Device driver

Device driver is a program for managing each I/O device connected to a computer. The controller of each device has a set of registers to give the command being controlled to the device and to read its state. For example, a disk management program should know about sectors, tracks, cylinders, heads, their movement and installation time.

Device driver is a program for managing each I/O device connected to a computer

The driver is usually written by the manufacturer and distributed with the device. Since special drivers are required for each operating system, device manufacturers usually supply drivers for several of the most popular operating systems. Each device driver supports one type or, at most, a class of nearby devices.

To access the hardware of the device, i.e. to controller registers, the device driver must be part of the operating system kernel. But it is possible to create a driver that works in user space. This would isolate the kernel from the drivers, and the drivers from each other.

The operating system usually classifies the drivers into several categories according to the types of devices they serve. The most common categories are block, for example, disks containing data blocks to which independent addressing is possible, and symbolic devices such as keyboards and printers that form or receive a stream of characters.

In most operating systems, two standard interfaces are defined, one of which must support all block drivers and the second one all symbolic interfaces.

The device driver performs several functions:

  1. handling abstract read requests and writing independent of devices and software located above them;
  2. initializing the device;
  3. power management and event logging
  4. check input parameters. If they do not meet certain criteria, the driver returns an error.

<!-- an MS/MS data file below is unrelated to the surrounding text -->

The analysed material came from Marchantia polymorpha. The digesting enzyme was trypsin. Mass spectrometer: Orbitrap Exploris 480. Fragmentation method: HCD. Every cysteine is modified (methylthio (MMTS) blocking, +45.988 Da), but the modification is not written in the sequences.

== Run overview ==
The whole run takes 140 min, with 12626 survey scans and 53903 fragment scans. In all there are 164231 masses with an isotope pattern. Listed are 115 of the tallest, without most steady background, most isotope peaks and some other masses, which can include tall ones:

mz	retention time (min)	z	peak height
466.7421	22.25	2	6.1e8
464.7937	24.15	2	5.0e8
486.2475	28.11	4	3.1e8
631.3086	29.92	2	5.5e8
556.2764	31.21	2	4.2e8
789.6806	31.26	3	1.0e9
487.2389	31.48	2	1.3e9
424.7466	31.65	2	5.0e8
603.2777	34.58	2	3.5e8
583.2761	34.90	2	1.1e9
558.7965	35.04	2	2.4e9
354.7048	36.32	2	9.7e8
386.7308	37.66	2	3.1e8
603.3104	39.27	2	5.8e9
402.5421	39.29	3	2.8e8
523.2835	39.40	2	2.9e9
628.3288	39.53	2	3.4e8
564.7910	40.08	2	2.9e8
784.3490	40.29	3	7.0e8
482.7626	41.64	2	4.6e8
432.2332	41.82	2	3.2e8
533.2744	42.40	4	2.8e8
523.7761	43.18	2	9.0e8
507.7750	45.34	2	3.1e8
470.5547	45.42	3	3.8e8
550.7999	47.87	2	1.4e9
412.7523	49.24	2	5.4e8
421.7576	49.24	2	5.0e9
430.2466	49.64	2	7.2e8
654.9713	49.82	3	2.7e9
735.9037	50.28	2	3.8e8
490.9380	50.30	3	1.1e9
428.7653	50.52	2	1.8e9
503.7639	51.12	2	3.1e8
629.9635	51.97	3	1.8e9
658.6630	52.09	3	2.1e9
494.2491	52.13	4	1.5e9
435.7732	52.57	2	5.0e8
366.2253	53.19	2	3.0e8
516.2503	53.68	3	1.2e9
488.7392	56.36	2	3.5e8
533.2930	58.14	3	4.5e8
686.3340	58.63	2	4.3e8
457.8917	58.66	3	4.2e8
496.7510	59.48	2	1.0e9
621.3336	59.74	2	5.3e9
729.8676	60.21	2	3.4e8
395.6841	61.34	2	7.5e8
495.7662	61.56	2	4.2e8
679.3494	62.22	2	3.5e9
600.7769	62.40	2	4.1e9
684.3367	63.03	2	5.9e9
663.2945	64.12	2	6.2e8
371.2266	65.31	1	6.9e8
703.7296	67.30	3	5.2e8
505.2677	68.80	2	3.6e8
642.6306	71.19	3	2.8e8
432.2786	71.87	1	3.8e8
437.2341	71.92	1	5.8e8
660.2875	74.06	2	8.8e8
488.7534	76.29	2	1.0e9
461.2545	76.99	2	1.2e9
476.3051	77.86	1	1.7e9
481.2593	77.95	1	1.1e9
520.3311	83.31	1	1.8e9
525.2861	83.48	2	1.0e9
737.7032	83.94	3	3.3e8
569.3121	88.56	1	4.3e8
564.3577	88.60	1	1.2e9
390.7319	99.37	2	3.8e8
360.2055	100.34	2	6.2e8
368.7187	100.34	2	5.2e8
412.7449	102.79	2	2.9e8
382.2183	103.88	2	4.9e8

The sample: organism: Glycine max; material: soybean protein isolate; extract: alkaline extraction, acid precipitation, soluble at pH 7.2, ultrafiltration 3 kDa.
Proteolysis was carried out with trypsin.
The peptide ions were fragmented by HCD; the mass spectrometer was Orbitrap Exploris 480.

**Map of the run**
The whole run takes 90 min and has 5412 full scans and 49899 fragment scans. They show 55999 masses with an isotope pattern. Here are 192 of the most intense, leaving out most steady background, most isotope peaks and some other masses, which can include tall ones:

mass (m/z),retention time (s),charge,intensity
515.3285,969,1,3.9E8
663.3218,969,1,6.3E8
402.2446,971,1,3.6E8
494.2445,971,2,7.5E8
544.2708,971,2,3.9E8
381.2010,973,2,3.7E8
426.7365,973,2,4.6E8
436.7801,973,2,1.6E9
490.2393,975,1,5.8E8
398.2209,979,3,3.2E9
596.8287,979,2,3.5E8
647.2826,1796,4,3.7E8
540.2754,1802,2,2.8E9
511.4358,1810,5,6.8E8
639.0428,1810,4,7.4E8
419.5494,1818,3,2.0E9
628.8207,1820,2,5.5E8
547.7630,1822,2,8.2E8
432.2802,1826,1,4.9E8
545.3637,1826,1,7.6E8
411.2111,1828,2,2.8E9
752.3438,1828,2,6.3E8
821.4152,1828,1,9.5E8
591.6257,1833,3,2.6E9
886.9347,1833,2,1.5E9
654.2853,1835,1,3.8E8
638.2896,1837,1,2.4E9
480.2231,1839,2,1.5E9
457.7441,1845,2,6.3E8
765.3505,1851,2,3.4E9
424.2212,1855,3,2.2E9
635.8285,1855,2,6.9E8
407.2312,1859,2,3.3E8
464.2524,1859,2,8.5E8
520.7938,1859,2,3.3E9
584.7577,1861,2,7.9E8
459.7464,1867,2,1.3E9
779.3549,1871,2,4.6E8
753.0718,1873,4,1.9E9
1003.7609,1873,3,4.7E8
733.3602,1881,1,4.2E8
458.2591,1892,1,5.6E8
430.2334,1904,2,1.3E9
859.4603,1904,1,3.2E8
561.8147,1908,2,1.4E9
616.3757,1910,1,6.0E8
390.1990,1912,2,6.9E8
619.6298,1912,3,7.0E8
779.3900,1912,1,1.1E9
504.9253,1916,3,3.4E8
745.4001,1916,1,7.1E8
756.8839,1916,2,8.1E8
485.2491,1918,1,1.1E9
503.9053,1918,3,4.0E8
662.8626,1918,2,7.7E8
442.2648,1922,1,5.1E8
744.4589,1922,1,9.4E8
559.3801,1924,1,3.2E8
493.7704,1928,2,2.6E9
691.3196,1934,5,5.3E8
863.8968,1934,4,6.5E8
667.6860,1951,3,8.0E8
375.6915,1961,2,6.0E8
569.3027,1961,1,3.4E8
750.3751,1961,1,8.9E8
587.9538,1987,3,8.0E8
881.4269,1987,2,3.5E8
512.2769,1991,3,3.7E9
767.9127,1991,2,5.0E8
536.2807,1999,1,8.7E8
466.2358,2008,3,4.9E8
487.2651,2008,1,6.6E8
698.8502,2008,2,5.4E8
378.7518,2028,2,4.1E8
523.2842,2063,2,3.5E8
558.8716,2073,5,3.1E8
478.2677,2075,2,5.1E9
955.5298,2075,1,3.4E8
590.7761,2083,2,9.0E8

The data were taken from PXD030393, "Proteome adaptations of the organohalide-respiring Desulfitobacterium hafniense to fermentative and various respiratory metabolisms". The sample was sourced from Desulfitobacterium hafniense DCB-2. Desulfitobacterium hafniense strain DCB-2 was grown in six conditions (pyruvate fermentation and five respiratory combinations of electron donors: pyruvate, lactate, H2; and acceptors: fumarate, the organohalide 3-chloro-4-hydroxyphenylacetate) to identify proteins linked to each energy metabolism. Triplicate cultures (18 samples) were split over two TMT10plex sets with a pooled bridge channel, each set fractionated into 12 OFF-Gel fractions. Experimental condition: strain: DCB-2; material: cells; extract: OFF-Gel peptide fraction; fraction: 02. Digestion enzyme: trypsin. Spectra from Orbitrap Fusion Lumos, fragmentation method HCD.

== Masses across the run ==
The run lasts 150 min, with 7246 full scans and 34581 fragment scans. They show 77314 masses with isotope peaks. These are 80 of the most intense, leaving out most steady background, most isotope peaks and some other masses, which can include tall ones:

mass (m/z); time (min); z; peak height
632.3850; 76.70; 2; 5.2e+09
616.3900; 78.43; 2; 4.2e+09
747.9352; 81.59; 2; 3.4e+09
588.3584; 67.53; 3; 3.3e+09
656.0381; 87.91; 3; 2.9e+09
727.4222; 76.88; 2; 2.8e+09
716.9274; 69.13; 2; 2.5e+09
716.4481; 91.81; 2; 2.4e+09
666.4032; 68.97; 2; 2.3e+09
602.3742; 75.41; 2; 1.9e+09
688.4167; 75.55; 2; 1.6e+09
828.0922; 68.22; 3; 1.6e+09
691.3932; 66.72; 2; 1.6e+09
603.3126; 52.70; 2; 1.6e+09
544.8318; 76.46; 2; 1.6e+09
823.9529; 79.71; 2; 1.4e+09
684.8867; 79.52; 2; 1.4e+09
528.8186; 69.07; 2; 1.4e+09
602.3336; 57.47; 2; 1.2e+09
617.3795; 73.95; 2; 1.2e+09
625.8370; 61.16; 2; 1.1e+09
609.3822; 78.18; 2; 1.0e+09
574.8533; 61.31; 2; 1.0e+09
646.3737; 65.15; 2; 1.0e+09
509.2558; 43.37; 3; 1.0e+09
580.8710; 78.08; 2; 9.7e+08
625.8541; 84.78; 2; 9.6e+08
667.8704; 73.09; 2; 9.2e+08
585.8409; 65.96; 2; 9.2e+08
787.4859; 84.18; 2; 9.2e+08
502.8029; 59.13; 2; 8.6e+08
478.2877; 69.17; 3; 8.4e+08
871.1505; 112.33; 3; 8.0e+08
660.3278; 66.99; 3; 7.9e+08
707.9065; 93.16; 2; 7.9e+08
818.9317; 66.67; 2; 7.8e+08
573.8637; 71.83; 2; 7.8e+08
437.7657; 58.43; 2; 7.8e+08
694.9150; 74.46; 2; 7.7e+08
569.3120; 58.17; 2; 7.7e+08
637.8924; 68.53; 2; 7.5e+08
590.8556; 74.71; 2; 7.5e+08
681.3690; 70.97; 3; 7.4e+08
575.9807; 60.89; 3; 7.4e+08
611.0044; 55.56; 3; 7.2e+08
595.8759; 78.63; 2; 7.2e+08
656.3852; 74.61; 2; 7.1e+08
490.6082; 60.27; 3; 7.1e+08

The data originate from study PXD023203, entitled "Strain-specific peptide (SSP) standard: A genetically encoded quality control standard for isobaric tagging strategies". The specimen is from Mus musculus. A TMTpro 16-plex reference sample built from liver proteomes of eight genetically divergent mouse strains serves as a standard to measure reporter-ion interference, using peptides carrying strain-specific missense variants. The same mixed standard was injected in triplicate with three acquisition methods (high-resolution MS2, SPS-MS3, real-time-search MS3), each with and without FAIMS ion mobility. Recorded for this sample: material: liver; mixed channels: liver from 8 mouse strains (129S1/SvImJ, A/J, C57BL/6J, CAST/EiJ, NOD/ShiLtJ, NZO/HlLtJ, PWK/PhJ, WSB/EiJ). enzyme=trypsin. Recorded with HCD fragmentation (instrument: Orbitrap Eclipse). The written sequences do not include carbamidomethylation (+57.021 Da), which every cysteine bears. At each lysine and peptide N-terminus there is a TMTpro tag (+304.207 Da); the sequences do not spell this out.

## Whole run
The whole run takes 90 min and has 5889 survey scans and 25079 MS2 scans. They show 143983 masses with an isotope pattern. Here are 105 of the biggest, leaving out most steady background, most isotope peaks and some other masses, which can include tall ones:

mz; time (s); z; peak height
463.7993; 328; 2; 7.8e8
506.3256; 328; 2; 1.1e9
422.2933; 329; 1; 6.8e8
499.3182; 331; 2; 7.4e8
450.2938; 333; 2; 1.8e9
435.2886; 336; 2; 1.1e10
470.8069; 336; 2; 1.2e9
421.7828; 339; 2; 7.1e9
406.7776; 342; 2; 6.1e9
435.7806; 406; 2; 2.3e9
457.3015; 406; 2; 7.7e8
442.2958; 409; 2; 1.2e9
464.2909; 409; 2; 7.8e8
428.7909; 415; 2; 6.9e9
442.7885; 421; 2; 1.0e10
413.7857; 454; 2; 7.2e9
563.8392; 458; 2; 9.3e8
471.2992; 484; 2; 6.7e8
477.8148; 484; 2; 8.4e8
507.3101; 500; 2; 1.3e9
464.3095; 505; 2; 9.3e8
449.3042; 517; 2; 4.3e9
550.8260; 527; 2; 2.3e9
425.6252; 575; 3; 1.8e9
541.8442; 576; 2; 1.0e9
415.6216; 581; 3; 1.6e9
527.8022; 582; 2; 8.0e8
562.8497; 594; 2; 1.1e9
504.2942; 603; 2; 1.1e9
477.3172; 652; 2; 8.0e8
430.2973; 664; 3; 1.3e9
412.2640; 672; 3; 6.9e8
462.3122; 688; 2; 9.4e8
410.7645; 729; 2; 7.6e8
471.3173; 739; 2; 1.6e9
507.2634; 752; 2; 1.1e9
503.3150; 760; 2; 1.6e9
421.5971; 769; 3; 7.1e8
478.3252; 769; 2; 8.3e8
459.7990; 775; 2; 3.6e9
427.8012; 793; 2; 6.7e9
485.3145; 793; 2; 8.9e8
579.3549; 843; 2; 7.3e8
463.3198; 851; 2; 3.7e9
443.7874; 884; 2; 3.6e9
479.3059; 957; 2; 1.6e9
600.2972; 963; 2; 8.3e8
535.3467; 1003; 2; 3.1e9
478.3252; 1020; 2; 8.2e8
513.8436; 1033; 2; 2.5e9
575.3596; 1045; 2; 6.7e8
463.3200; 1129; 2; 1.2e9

5. Check the device usage at the moment. If the device is busy, the request can be queued. If it is free, its condition is checked. Once the device is ready, the actual control can start - issuing a series of commands to it. It is in the driver and the sequence of commands is determined depending on what needs to be done. After defining the commands, the driver starts to write them to the controller registers of the device.

After the driver passed all commands to the controller, the situation can develop in two scenarios. In many cases, it must wait until the controller does some work for it, so it is blocked until the interrupt from the device unlocks it. In other cases, the operation completes without delay and the driver does not need to be blocked.

When the operation is completed, the driver must check whether the operation has completed without errors. If everything is ok, the device driver may need to transfer data to the software. Then it returns some information to the calling program about the completion of the operation.

Drivers are not allowed to access system calls, but they often need to interact with the rest of the kernel. To do this, they can be called by some system procedures, for example, to allocate them to fixed memory pages as buffers, and also to return these pages back to the core of the operating system.